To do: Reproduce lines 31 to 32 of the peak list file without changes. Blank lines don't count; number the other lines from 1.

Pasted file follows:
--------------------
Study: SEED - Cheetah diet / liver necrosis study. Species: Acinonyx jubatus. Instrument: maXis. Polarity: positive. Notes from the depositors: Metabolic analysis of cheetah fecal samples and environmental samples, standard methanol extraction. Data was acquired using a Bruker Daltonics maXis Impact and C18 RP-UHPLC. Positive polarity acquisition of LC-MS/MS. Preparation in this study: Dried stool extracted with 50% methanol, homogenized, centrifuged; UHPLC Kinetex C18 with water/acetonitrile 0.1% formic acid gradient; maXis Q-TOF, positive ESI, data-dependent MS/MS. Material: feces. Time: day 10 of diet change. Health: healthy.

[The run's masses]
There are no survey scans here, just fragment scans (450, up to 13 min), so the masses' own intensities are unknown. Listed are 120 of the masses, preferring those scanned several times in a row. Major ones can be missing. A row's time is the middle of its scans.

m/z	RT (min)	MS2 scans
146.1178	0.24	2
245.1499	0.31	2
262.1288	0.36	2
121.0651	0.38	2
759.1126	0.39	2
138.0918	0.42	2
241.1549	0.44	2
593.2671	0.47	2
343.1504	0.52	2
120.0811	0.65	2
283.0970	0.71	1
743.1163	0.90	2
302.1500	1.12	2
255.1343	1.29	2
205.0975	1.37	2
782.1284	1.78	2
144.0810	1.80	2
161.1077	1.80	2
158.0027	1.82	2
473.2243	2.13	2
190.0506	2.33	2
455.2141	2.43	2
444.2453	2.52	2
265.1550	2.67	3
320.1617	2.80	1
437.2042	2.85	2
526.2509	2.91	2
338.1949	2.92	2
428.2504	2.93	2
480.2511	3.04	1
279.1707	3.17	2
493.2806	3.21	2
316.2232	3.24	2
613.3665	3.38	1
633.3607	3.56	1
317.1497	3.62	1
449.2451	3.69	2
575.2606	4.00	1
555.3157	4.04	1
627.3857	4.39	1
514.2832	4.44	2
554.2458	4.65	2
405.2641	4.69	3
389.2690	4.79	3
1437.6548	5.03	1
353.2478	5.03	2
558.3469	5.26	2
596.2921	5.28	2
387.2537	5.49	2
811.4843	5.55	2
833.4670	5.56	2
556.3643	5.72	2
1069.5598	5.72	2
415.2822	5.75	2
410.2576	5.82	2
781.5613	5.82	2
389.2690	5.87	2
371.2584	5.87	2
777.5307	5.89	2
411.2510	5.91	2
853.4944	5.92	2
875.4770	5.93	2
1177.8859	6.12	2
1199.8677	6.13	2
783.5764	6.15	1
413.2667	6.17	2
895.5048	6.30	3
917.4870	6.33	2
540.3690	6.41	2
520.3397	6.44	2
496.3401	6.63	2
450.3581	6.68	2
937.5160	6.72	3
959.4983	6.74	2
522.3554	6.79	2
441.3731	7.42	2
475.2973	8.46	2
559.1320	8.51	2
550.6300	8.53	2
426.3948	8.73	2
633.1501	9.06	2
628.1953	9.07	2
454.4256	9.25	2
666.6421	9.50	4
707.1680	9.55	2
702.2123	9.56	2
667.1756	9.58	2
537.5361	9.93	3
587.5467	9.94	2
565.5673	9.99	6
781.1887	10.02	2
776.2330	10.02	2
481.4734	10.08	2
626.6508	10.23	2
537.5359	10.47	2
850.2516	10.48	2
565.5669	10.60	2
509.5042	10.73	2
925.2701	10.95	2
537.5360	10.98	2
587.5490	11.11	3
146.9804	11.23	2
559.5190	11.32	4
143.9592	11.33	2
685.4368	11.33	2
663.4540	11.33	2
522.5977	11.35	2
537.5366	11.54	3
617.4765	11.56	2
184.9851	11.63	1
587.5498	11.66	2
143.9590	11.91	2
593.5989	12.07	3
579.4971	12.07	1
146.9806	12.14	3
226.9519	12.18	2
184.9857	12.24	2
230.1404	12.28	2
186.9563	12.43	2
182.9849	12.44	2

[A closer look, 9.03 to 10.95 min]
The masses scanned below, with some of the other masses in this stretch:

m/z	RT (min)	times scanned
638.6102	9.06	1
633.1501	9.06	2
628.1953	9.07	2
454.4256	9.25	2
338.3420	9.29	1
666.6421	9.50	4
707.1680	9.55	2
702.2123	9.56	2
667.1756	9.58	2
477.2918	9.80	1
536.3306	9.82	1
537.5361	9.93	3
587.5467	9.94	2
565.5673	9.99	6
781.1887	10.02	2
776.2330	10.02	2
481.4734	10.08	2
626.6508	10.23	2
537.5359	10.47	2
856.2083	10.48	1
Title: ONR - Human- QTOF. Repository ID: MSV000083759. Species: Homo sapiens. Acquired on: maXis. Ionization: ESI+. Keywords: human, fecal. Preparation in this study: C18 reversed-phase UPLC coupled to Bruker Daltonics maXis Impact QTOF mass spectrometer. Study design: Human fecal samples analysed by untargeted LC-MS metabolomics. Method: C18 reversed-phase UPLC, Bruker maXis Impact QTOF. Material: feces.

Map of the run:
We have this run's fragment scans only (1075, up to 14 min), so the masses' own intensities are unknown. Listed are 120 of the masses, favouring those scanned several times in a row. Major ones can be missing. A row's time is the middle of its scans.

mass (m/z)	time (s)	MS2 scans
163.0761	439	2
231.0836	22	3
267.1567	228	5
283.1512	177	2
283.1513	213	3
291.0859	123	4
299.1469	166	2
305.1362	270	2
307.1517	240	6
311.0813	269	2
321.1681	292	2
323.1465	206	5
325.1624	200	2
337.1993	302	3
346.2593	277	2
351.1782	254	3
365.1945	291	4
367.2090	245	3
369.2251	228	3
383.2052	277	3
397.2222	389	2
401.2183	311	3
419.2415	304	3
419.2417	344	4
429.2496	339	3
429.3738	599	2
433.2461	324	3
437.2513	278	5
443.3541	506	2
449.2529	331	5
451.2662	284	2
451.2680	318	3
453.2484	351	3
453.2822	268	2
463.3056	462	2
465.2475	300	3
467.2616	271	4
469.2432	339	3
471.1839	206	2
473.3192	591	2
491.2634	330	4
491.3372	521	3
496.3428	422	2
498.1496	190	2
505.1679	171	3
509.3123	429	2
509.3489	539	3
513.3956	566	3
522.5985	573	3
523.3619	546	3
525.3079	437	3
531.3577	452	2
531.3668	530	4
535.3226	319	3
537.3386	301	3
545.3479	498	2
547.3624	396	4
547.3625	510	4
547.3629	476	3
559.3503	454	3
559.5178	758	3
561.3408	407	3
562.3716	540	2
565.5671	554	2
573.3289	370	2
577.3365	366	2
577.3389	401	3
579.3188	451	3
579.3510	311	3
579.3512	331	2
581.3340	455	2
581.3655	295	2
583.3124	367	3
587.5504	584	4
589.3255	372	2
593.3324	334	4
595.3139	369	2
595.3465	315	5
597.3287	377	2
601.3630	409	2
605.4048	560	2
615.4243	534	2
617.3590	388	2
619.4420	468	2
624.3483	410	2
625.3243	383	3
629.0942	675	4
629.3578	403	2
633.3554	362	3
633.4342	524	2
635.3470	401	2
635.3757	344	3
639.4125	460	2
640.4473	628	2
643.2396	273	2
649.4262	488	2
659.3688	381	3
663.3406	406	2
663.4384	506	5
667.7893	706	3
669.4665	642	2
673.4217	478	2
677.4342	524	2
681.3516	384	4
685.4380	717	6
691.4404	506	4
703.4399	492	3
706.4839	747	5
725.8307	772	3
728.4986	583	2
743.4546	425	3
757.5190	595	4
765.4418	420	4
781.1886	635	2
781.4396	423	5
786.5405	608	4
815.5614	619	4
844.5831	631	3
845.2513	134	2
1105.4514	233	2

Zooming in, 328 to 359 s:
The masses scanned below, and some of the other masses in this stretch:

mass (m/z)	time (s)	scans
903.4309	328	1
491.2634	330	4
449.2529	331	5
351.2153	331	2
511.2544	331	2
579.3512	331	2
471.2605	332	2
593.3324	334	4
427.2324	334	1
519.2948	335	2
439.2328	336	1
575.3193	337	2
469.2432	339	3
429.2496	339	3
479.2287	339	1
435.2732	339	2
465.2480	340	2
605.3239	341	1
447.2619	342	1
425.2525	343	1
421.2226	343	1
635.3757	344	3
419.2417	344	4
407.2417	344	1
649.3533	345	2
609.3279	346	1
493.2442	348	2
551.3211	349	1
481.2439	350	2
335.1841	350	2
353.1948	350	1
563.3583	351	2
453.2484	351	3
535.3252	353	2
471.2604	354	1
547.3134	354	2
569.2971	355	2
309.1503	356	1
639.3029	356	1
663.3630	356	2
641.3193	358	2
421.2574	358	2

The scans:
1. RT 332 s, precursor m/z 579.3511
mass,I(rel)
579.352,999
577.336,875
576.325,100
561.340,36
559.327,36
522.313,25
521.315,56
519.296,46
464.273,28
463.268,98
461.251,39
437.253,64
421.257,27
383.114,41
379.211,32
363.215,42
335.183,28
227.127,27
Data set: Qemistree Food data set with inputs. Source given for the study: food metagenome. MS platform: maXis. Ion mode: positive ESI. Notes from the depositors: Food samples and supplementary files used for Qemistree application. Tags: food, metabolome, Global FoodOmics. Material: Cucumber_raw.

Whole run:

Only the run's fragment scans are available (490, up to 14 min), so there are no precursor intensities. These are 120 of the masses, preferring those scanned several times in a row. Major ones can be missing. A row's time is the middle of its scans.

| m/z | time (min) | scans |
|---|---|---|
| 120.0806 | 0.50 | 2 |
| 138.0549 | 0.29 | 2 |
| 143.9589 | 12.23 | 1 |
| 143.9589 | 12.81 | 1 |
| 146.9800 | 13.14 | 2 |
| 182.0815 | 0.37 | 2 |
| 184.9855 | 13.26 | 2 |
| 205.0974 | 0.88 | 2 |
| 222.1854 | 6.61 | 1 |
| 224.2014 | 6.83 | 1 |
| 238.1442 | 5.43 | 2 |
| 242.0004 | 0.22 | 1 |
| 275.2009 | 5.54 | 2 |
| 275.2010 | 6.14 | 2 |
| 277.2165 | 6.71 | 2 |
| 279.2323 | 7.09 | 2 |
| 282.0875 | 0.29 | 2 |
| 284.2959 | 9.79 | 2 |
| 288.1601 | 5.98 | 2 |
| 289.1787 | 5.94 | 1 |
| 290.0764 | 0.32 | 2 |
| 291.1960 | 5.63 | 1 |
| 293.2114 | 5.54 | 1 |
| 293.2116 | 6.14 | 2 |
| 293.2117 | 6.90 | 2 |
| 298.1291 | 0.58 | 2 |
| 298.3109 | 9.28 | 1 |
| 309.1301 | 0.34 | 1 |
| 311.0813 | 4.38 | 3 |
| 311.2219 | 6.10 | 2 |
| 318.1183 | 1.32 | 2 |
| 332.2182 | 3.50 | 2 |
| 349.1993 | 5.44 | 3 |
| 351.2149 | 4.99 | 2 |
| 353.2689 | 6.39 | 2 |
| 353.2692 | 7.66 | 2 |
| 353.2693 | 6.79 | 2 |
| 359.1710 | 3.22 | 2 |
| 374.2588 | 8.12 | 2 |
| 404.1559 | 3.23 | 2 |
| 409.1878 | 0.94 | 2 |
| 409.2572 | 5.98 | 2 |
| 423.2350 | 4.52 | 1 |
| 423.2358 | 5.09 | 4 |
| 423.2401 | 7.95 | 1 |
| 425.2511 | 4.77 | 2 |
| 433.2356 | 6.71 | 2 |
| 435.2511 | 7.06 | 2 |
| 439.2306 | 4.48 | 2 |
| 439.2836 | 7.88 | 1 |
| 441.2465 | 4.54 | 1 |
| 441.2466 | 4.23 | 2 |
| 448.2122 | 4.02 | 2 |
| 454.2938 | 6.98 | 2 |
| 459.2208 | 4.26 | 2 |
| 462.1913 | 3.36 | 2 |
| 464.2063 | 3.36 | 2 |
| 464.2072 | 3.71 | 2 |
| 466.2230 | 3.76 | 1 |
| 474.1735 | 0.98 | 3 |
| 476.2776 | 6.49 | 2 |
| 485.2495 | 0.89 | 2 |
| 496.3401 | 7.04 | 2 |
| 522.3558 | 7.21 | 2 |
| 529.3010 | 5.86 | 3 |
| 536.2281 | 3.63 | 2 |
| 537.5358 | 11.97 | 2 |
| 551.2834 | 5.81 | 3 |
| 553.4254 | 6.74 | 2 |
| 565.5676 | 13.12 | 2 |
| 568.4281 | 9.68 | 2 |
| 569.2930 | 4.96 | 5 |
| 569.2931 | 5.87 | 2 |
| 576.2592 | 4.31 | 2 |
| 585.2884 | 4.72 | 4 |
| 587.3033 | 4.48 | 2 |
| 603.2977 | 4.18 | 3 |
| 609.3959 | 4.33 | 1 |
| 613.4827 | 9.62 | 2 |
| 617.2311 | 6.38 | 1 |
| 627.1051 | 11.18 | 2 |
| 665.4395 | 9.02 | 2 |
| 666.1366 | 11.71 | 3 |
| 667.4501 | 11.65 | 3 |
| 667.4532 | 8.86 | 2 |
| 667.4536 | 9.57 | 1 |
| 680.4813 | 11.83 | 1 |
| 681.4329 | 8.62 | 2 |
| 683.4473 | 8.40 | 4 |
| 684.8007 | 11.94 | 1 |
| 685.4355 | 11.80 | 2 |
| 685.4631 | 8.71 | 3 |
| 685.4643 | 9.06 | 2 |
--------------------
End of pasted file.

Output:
526.2509	2.91	2
338.1949	2.92	2